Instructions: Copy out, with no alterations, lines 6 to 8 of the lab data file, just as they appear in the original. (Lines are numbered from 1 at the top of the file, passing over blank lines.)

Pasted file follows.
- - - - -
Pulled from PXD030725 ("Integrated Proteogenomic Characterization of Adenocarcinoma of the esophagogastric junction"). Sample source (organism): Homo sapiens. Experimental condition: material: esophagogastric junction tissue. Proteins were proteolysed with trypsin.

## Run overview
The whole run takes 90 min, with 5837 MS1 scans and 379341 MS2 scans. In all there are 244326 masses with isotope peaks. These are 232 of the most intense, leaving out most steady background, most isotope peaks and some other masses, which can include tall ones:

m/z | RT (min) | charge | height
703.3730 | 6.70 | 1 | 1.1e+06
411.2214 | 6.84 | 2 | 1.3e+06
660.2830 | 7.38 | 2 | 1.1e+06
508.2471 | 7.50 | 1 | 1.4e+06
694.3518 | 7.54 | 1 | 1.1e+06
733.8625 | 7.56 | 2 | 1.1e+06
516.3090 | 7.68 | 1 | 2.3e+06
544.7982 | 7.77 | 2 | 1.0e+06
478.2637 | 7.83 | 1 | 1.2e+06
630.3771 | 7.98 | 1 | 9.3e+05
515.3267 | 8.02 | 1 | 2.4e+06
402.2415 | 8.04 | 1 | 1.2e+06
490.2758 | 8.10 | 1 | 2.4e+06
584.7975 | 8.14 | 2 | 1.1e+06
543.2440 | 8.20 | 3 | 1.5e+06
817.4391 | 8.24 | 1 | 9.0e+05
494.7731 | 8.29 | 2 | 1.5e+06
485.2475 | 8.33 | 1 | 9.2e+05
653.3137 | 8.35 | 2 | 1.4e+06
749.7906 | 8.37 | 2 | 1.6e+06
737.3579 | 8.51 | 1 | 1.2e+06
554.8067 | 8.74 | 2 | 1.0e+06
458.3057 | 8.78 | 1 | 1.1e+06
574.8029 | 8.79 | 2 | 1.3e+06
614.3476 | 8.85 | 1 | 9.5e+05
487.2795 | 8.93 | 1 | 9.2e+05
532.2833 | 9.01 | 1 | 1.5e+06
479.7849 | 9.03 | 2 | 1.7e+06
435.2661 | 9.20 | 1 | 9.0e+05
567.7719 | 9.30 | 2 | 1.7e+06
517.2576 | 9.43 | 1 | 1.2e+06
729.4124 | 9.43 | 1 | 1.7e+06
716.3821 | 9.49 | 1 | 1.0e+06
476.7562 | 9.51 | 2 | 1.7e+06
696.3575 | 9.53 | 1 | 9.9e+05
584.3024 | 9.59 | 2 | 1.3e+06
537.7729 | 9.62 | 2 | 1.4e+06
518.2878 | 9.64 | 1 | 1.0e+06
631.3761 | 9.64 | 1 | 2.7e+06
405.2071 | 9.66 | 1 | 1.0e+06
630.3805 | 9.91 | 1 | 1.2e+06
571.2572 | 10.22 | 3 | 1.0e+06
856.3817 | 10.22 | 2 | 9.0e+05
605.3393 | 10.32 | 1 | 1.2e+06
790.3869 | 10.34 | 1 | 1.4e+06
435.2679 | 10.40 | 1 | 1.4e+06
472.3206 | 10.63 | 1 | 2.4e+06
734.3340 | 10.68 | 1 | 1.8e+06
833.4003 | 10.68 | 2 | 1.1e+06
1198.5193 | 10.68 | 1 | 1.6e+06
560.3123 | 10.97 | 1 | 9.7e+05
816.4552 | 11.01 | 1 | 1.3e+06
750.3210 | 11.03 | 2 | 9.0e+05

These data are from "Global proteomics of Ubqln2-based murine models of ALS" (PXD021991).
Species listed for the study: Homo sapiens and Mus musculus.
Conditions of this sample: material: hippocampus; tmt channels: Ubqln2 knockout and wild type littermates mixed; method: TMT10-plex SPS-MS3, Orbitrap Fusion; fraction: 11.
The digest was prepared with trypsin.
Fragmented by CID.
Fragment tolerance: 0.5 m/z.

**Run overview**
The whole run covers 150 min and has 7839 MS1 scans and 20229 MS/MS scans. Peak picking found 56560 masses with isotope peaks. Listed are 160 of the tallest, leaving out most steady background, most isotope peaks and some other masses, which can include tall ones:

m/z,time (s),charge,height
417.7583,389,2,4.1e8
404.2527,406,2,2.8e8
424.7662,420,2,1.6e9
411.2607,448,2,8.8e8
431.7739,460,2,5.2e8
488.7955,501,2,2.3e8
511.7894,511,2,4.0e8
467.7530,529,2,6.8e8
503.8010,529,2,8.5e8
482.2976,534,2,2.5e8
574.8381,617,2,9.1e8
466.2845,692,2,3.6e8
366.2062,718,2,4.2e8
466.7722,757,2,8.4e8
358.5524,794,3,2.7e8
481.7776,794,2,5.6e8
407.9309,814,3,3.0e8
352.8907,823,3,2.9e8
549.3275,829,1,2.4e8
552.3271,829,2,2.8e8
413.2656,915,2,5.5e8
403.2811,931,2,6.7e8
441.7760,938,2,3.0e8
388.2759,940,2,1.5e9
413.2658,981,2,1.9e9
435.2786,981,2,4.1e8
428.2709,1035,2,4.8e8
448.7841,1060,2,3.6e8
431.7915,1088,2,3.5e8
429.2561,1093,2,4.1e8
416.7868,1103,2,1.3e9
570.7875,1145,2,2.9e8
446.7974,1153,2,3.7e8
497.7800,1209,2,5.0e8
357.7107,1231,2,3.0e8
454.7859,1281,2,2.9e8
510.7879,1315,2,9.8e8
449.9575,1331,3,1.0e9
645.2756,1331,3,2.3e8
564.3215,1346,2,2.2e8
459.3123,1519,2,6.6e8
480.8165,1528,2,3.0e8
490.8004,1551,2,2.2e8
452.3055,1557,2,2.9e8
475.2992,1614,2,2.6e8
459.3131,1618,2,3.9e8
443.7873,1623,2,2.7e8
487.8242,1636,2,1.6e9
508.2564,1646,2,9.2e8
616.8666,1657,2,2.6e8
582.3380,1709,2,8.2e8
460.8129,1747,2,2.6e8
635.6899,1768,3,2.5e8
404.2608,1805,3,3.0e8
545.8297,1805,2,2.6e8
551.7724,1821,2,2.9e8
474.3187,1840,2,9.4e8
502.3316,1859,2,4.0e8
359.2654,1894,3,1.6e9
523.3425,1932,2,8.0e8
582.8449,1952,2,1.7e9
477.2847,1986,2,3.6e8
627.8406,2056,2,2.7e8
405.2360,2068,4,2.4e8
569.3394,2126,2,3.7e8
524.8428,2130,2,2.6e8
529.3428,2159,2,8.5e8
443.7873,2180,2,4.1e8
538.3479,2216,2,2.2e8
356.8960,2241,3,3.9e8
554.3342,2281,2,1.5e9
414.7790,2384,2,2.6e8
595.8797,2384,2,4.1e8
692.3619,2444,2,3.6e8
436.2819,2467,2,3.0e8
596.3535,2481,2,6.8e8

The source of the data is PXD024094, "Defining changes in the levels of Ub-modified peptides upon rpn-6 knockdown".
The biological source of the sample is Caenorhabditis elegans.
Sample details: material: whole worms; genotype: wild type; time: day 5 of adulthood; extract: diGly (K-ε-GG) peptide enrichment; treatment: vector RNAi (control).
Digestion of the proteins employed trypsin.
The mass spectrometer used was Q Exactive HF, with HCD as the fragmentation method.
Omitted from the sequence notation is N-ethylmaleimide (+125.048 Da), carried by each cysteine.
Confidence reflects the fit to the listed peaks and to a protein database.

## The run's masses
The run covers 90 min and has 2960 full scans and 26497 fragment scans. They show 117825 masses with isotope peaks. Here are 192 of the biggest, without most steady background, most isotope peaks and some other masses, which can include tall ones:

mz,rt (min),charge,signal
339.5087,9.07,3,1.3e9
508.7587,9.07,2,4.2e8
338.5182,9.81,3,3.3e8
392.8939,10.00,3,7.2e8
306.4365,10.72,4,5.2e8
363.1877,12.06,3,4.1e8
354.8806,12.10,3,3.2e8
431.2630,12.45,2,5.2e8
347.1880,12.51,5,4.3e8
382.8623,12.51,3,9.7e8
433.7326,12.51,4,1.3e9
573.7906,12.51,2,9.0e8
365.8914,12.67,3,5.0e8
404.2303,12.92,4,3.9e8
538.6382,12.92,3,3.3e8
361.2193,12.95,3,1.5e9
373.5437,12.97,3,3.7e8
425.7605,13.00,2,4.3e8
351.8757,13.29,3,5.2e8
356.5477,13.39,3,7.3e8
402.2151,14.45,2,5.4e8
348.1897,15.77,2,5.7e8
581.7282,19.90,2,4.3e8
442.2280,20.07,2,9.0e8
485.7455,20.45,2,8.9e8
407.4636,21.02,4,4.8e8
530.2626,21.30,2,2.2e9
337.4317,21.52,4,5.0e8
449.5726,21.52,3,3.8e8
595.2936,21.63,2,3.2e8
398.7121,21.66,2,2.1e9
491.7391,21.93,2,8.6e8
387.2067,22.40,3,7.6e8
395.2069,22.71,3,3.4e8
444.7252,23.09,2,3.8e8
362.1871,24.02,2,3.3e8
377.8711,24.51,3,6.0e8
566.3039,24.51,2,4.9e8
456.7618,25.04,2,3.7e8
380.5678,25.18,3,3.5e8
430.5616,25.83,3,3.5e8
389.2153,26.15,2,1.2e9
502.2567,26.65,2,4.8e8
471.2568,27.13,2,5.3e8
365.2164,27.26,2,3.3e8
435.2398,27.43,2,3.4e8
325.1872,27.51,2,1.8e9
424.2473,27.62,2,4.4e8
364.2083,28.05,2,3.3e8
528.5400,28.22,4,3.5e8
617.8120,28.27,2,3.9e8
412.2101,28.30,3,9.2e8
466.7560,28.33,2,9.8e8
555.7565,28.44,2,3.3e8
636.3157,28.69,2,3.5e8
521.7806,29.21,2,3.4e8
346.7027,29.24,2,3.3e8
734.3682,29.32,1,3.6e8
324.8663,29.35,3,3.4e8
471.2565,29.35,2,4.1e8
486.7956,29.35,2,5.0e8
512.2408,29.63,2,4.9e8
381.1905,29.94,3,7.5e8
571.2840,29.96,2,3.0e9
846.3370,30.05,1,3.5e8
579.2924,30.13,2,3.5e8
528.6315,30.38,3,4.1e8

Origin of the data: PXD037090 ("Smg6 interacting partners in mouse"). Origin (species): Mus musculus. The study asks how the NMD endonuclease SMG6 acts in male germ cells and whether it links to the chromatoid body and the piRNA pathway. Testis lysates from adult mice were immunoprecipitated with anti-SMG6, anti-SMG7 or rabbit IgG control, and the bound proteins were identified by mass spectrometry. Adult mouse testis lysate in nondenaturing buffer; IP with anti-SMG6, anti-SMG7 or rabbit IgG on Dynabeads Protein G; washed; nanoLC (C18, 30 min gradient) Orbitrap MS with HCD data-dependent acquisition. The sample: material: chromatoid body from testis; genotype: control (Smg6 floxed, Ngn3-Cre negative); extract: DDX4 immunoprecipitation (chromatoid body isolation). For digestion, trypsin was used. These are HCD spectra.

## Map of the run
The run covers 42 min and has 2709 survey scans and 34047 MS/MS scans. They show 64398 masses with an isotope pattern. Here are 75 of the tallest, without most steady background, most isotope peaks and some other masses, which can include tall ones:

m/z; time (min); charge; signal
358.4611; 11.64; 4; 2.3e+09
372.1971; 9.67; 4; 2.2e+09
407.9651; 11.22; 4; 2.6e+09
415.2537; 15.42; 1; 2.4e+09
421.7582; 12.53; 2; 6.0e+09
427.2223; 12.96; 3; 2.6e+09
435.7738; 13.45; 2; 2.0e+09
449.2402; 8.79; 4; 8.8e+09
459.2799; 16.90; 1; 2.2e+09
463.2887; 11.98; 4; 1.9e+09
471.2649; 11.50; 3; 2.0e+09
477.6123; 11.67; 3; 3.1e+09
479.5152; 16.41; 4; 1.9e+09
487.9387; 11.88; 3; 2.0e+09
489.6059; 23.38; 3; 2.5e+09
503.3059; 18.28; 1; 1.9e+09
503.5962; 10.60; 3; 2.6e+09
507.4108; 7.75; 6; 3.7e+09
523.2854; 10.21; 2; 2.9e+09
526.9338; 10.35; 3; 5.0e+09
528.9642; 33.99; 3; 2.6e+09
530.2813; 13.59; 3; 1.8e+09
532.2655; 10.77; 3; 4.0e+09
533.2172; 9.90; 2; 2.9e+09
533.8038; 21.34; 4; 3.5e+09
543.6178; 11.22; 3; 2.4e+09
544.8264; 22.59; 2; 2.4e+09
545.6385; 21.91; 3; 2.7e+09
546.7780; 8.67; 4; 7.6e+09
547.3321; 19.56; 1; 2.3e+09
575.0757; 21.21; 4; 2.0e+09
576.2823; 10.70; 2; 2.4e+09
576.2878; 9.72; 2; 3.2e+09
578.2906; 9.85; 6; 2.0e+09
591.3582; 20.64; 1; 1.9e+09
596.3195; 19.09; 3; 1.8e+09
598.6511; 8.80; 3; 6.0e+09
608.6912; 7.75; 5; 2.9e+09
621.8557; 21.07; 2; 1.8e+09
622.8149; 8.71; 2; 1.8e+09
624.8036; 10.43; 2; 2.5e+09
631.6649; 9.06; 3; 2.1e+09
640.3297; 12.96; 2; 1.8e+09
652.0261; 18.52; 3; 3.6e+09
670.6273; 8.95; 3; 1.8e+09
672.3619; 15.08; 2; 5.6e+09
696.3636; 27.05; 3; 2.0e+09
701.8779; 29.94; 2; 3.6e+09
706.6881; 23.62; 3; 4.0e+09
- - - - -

411.2214 | 6.84 | 2 | 1.3e+06
660.2830 | 7.38 | 2 | 1.1e+06
508.2471 | 7.50 | 1 | 1.4e+06